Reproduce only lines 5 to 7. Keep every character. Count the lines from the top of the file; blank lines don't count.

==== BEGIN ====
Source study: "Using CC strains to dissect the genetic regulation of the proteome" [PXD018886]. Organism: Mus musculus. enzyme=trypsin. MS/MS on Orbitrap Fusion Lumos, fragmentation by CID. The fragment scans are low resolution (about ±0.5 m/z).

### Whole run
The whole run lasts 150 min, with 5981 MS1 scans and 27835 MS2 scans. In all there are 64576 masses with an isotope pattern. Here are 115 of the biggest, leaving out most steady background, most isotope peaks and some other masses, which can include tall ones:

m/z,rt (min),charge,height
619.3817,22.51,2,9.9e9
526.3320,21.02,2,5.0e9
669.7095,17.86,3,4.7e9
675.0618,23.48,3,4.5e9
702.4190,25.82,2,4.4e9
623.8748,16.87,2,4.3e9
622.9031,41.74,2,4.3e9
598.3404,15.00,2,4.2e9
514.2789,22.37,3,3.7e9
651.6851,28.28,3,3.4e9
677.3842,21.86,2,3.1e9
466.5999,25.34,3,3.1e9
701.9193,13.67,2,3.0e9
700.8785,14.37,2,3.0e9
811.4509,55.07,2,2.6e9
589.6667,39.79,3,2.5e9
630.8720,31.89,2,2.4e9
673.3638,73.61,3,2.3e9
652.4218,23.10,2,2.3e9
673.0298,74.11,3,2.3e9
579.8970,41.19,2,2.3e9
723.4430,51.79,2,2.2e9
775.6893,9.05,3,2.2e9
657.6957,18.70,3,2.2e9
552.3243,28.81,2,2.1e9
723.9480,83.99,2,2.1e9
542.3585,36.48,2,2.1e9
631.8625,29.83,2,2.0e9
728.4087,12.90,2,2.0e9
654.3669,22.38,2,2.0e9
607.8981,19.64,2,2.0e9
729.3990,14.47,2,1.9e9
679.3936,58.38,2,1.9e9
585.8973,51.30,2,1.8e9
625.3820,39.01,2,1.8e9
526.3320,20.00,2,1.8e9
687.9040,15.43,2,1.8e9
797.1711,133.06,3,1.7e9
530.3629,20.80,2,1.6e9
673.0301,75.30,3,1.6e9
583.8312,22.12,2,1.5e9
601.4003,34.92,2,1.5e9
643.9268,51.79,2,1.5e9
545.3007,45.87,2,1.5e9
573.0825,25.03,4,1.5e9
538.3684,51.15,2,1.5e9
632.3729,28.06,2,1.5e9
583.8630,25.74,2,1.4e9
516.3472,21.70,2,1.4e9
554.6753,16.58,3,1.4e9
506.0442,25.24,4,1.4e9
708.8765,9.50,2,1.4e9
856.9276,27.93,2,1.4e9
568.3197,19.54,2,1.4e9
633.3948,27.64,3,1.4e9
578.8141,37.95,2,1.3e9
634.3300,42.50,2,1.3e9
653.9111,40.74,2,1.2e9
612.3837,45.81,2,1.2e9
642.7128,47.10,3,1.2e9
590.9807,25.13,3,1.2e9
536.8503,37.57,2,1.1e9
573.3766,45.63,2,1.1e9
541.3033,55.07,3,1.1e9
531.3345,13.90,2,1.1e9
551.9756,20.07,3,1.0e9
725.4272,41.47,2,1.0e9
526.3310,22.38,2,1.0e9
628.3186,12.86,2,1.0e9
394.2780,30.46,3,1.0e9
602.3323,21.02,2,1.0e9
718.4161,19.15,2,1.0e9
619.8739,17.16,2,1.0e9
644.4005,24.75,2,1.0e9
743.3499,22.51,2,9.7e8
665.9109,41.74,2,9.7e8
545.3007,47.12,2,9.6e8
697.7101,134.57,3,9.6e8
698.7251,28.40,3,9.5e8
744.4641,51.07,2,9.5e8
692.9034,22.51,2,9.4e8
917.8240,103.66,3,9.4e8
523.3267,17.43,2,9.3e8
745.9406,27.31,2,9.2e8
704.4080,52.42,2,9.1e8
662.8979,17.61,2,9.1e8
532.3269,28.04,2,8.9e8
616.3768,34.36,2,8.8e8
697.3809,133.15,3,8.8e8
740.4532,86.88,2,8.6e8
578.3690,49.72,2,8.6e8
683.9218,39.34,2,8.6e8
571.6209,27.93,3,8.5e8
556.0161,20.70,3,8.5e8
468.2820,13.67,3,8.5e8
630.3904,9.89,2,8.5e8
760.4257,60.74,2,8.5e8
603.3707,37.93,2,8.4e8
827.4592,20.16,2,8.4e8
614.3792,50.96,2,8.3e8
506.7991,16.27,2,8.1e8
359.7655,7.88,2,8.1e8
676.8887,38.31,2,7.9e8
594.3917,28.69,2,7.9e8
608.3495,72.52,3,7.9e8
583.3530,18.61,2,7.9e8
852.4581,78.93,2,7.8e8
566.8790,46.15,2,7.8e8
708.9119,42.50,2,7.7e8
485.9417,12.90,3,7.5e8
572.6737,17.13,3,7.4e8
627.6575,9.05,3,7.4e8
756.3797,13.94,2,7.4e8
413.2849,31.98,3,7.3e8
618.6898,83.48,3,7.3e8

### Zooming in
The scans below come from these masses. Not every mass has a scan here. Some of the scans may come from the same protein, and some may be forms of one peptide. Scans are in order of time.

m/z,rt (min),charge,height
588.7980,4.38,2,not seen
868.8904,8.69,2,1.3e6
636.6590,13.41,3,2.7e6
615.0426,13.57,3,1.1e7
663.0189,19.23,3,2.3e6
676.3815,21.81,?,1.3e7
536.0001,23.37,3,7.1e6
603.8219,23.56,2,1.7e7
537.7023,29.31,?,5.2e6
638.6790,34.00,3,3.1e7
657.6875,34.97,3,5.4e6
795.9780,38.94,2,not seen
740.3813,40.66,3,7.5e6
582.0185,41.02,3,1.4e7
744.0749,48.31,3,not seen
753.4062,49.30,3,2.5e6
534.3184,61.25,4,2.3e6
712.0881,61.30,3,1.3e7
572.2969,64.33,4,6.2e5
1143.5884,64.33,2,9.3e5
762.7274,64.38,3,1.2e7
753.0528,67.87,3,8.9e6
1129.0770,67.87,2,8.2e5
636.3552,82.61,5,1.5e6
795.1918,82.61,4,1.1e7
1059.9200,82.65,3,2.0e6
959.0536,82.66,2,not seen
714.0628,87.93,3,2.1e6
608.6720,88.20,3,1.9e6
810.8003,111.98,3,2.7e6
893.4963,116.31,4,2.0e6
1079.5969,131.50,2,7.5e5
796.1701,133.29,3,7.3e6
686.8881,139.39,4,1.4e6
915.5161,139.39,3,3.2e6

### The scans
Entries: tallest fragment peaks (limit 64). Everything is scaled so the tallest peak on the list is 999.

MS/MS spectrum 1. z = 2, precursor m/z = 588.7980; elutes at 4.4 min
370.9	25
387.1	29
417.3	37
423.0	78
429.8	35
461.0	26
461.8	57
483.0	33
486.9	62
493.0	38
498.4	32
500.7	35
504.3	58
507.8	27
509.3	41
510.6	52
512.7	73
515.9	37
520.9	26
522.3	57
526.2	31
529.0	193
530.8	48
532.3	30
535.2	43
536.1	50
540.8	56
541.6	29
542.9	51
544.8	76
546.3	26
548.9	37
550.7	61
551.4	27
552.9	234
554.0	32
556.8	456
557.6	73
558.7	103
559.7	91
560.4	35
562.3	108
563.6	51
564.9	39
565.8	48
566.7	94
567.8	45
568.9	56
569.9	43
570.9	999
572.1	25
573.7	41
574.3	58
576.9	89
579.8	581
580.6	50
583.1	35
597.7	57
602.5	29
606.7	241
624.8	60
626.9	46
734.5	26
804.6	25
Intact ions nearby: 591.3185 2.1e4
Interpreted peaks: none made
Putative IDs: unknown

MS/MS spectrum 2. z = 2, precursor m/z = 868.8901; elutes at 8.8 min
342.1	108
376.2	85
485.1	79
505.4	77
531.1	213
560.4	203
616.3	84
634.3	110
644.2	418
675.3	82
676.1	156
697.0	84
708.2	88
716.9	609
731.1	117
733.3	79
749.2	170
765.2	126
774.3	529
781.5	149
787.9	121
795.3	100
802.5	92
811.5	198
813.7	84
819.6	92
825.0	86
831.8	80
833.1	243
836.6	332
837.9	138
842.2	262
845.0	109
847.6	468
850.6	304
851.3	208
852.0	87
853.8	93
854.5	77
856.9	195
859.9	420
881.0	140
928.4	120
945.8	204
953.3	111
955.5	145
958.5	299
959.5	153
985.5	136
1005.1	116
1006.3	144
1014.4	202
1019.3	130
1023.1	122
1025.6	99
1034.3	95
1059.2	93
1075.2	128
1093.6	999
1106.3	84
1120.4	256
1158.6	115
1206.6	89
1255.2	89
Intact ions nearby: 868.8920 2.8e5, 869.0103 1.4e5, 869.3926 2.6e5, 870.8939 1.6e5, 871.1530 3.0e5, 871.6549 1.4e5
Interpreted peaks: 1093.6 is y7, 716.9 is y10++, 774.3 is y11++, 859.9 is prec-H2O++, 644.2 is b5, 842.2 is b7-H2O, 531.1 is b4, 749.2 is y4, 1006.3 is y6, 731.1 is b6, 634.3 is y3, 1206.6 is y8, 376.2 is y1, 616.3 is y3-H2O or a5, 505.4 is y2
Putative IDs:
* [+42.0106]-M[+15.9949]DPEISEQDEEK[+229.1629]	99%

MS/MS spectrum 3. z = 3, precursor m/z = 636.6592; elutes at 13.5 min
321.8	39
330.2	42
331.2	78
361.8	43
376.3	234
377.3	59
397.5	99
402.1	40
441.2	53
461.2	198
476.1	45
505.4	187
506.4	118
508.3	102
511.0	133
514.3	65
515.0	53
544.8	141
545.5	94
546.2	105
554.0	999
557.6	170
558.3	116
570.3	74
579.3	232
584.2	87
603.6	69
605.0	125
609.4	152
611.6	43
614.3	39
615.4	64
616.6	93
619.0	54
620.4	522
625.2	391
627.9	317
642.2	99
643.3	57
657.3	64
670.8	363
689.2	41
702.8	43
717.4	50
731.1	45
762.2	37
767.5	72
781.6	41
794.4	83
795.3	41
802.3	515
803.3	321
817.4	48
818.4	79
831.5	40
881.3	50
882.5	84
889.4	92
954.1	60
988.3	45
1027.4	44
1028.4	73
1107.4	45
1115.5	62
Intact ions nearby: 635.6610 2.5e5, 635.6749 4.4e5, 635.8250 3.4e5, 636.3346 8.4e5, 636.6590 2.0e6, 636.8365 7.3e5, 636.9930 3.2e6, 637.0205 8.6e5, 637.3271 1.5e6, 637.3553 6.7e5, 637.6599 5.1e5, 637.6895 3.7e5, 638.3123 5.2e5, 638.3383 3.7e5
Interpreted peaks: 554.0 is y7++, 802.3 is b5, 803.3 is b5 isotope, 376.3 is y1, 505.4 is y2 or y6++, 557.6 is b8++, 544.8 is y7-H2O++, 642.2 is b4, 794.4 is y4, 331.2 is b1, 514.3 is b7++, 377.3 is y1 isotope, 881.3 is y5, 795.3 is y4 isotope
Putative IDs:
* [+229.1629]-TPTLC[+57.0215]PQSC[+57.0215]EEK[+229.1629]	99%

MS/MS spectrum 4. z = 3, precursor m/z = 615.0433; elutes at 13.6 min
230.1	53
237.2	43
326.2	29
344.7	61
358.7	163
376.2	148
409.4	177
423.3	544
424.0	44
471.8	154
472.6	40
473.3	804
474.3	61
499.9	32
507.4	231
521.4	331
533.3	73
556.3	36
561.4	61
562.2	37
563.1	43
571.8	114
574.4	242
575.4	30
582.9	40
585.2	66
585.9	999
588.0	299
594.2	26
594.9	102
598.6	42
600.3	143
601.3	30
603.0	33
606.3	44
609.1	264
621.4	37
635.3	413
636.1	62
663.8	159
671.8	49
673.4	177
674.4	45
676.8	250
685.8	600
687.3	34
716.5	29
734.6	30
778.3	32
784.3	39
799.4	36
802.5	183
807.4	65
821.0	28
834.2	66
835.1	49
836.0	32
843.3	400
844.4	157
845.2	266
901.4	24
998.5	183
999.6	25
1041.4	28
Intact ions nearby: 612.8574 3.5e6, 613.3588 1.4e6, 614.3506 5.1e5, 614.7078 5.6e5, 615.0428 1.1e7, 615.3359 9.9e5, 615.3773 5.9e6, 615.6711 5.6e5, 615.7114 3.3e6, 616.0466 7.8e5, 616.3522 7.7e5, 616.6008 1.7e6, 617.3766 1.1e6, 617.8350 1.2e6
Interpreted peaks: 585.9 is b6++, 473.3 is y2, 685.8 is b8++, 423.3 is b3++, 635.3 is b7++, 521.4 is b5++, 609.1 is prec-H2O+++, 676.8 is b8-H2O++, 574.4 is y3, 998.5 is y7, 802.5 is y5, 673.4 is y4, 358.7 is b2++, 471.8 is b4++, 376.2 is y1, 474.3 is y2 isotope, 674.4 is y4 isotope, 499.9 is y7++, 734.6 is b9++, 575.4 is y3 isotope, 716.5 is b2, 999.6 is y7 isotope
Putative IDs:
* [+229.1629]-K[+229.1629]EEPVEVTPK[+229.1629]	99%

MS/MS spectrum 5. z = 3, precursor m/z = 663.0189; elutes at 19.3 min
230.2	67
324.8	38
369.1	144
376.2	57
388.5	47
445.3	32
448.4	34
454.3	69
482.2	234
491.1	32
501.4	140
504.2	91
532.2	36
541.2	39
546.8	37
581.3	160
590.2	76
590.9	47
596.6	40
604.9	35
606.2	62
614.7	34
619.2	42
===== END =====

619.3817,22.51,2,9.9e9
526.3320,21.02,2,5.0e9
669.7095,17.86,3,4.7e9